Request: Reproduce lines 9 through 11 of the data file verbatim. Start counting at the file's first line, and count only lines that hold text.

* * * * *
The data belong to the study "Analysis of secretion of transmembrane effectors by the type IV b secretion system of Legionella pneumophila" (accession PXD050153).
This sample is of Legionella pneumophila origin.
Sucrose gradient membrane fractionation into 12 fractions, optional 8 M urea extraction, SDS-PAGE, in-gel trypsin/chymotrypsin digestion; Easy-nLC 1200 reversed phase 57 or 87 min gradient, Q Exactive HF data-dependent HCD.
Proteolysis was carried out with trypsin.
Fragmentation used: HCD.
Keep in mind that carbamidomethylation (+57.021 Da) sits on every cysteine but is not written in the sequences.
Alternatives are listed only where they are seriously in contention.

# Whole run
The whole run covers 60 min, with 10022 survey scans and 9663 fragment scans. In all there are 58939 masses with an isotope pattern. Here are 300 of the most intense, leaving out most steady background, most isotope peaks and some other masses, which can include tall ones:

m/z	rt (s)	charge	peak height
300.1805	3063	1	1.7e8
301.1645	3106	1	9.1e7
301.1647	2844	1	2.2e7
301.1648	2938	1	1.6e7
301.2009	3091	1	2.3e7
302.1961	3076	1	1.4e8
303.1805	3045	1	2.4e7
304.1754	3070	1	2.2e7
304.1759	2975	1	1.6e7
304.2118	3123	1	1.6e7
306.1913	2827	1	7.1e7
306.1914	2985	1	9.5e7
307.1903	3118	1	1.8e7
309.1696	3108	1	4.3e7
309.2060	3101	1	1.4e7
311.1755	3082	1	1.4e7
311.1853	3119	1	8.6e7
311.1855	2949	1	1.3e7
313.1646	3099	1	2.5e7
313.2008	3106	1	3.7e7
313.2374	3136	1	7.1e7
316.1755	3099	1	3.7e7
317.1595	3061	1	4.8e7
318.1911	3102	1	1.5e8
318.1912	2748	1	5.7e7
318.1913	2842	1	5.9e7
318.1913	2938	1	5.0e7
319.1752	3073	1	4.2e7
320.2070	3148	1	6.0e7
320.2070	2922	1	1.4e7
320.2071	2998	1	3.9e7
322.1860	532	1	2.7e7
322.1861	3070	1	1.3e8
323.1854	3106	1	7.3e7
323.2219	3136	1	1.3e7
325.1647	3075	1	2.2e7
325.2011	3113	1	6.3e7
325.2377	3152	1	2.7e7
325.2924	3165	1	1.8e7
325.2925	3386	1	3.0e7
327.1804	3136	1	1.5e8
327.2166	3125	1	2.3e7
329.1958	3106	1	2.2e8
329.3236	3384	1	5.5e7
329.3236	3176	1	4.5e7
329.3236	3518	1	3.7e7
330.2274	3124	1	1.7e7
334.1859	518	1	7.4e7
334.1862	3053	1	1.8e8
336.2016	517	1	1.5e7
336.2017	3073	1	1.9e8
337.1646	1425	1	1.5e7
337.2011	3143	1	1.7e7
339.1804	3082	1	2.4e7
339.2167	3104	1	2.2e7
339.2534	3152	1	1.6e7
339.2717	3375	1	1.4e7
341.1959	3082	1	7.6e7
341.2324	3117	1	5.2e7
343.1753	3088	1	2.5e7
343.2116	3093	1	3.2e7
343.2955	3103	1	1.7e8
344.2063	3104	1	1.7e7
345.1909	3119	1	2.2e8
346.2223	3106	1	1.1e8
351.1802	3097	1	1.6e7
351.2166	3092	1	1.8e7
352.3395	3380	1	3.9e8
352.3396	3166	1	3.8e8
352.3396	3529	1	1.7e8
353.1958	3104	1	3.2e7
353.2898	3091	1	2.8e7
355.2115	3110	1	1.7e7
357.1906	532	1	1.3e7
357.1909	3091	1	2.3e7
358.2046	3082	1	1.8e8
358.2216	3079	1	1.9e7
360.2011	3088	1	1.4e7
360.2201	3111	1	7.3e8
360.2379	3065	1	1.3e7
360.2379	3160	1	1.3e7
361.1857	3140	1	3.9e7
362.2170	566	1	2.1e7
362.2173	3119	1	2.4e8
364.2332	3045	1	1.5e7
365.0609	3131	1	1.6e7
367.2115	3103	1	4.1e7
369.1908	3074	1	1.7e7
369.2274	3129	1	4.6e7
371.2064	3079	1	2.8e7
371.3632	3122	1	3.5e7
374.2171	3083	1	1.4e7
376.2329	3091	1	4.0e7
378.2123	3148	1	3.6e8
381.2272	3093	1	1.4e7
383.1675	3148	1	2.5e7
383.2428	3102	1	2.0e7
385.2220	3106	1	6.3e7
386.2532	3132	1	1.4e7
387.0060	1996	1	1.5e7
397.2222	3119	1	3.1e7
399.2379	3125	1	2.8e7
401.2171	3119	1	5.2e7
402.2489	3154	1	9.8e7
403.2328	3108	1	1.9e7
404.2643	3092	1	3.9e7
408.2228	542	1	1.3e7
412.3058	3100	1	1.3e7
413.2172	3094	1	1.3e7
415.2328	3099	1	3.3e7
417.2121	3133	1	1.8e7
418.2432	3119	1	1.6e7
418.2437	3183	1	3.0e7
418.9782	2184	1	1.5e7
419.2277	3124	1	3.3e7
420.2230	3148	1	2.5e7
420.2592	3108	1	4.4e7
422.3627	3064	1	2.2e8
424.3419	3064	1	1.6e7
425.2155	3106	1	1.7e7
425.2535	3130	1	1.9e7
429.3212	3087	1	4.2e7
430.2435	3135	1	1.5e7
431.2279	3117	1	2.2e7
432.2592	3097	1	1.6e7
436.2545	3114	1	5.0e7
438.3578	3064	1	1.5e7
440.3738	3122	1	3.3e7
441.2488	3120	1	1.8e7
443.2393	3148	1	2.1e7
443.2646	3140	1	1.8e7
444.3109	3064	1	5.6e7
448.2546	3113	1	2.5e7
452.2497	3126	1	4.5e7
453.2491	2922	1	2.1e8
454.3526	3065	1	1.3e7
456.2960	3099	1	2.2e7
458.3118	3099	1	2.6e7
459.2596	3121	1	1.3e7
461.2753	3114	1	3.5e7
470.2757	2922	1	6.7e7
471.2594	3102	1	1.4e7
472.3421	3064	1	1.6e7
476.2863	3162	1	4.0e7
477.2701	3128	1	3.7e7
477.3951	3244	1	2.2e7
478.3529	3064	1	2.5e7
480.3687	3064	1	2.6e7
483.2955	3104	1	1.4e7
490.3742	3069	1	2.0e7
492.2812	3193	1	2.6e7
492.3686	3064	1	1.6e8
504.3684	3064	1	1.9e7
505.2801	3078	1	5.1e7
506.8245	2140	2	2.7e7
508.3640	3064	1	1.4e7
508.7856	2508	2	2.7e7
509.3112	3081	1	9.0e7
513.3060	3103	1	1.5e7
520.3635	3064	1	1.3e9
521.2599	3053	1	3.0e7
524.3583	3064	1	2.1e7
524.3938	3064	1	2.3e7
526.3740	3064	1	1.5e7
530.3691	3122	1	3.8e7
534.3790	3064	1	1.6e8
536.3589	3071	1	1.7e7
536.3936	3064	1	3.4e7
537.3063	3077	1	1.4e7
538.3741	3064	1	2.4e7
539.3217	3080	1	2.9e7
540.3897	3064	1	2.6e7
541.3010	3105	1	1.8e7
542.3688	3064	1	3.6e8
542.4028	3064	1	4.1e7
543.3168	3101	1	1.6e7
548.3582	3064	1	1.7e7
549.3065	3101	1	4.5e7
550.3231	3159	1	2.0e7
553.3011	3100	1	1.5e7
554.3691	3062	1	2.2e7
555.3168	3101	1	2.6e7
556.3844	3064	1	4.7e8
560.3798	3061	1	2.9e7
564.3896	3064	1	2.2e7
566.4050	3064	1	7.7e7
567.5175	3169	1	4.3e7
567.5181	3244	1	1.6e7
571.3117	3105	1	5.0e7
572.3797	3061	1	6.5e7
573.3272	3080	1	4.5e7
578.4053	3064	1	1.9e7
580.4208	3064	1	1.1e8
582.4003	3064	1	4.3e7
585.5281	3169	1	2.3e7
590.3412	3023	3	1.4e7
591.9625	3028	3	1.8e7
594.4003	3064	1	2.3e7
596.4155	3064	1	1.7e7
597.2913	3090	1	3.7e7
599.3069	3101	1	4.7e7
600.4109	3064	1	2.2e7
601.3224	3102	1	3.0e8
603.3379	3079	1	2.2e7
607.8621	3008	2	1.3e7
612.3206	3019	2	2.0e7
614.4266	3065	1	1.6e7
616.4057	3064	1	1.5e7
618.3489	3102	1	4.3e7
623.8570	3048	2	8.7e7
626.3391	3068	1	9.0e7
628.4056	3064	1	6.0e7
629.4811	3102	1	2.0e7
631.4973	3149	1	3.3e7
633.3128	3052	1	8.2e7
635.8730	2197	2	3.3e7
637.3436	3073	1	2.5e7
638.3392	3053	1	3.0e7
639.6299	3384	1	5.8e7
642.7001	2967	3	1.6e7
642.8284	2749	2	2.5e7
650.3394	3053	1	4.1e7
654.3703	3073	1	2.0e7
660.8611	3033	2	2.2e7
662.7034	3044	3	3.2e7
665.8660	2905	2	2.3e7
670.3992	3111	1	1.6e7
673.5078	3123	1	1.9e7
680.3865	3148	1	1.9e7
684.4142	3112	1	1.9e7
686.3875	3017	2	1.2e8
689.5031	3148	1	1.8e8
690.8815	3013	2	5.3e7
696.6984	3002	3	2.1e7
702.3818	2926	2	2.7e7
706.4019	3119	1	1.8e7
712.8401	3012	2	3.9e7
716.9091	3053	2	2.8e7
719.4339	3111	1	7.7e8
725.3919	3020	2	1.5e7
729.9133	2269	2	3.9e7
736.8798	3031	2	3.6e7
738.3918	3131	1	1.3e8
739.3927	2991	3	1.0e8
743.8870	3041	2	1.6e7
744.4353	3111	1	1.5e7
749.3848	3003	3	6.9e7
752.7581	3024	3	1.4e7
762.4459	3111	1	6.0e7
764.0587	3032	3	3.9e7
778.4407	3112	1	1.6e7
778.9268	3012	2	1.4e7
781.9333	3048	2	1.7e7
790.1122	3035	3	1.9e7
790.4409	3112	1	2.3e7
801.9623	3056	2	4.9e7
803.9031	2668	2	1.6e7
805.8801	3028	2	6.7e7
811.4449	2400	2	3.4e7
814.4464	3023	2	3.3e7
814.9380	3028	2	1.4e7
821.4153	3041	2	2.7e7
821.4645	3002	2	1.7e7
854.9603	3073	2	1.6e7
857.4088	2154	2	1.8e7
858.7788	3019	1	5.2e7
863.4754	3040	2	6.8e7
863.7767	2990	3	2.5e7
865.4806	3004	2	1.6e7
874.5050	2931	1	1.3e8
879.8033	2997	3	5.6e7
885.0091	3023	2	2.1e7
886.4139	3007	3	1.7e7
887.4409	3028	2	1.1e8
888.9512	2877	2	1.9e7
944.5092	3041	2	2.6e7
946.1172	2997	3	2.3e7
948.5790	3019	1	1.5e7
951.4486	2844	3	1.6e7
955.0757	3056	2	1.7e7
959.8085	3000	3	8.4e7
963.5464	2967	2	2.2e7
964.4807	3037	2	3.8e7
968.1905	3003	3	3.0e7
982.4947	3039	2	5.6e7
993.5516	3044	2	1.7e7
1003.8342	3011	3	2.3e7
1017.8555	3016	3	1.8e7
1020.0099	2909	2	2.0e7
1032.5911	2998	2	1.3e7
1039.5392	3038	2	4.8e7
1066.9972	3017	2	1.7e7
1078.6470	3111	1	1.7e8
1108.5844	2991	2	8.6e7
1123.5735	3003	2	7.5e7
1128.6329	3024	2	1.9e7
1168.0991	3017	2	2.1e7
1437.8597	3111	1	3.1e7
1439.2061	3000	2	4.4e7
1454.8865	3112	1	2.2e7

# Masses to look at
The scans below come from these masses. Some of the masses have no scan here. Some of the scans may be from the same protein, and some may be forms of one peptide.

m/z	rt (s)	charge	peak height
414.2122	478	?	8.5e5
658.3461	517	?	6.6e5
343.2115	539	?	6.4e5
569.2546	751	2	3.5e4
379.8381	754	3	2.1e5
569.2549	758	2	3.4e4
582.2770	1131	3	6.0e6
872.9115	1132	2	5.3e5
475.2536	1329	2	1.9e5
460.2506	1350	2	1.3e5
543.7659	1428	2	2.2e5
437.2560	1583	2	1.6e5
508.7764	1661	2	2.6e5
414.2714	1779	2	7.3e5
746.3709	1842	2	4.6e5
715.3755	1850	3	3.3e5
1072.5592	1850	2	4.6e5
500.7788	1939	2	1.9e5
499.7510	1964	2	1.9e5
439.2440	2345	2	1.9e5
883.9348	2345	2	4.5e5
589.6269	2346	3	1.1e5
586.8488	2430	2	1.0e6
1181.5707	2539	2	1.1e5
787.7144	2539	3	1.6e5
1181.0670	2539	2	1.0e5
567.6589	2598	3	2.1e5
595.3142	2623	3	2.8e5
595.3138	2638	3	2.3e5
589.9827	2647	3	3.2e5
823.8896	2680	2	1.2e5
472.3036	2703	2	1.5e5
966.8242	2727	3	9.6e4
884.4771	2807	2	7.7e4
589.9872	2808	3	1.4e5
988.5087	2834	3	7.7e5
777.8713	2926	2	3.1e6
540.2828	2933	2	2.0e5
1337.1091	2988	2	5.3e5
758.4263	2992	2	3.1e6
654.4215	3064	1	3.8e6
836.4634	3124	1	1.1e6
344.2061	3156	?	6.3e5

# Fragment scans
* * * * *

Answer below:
The whole run covers 60 min, with 10022 survey scans and 9663 fragment scans. In all there are 58939 masses with an isotope pattern. Here are 300 of the most intense, leaving out most steady background, most isotope peaks and some other masses, which can include tall ones:

m/z	rt (s)	charge	peak height
300.1805	3063	1	1.7e8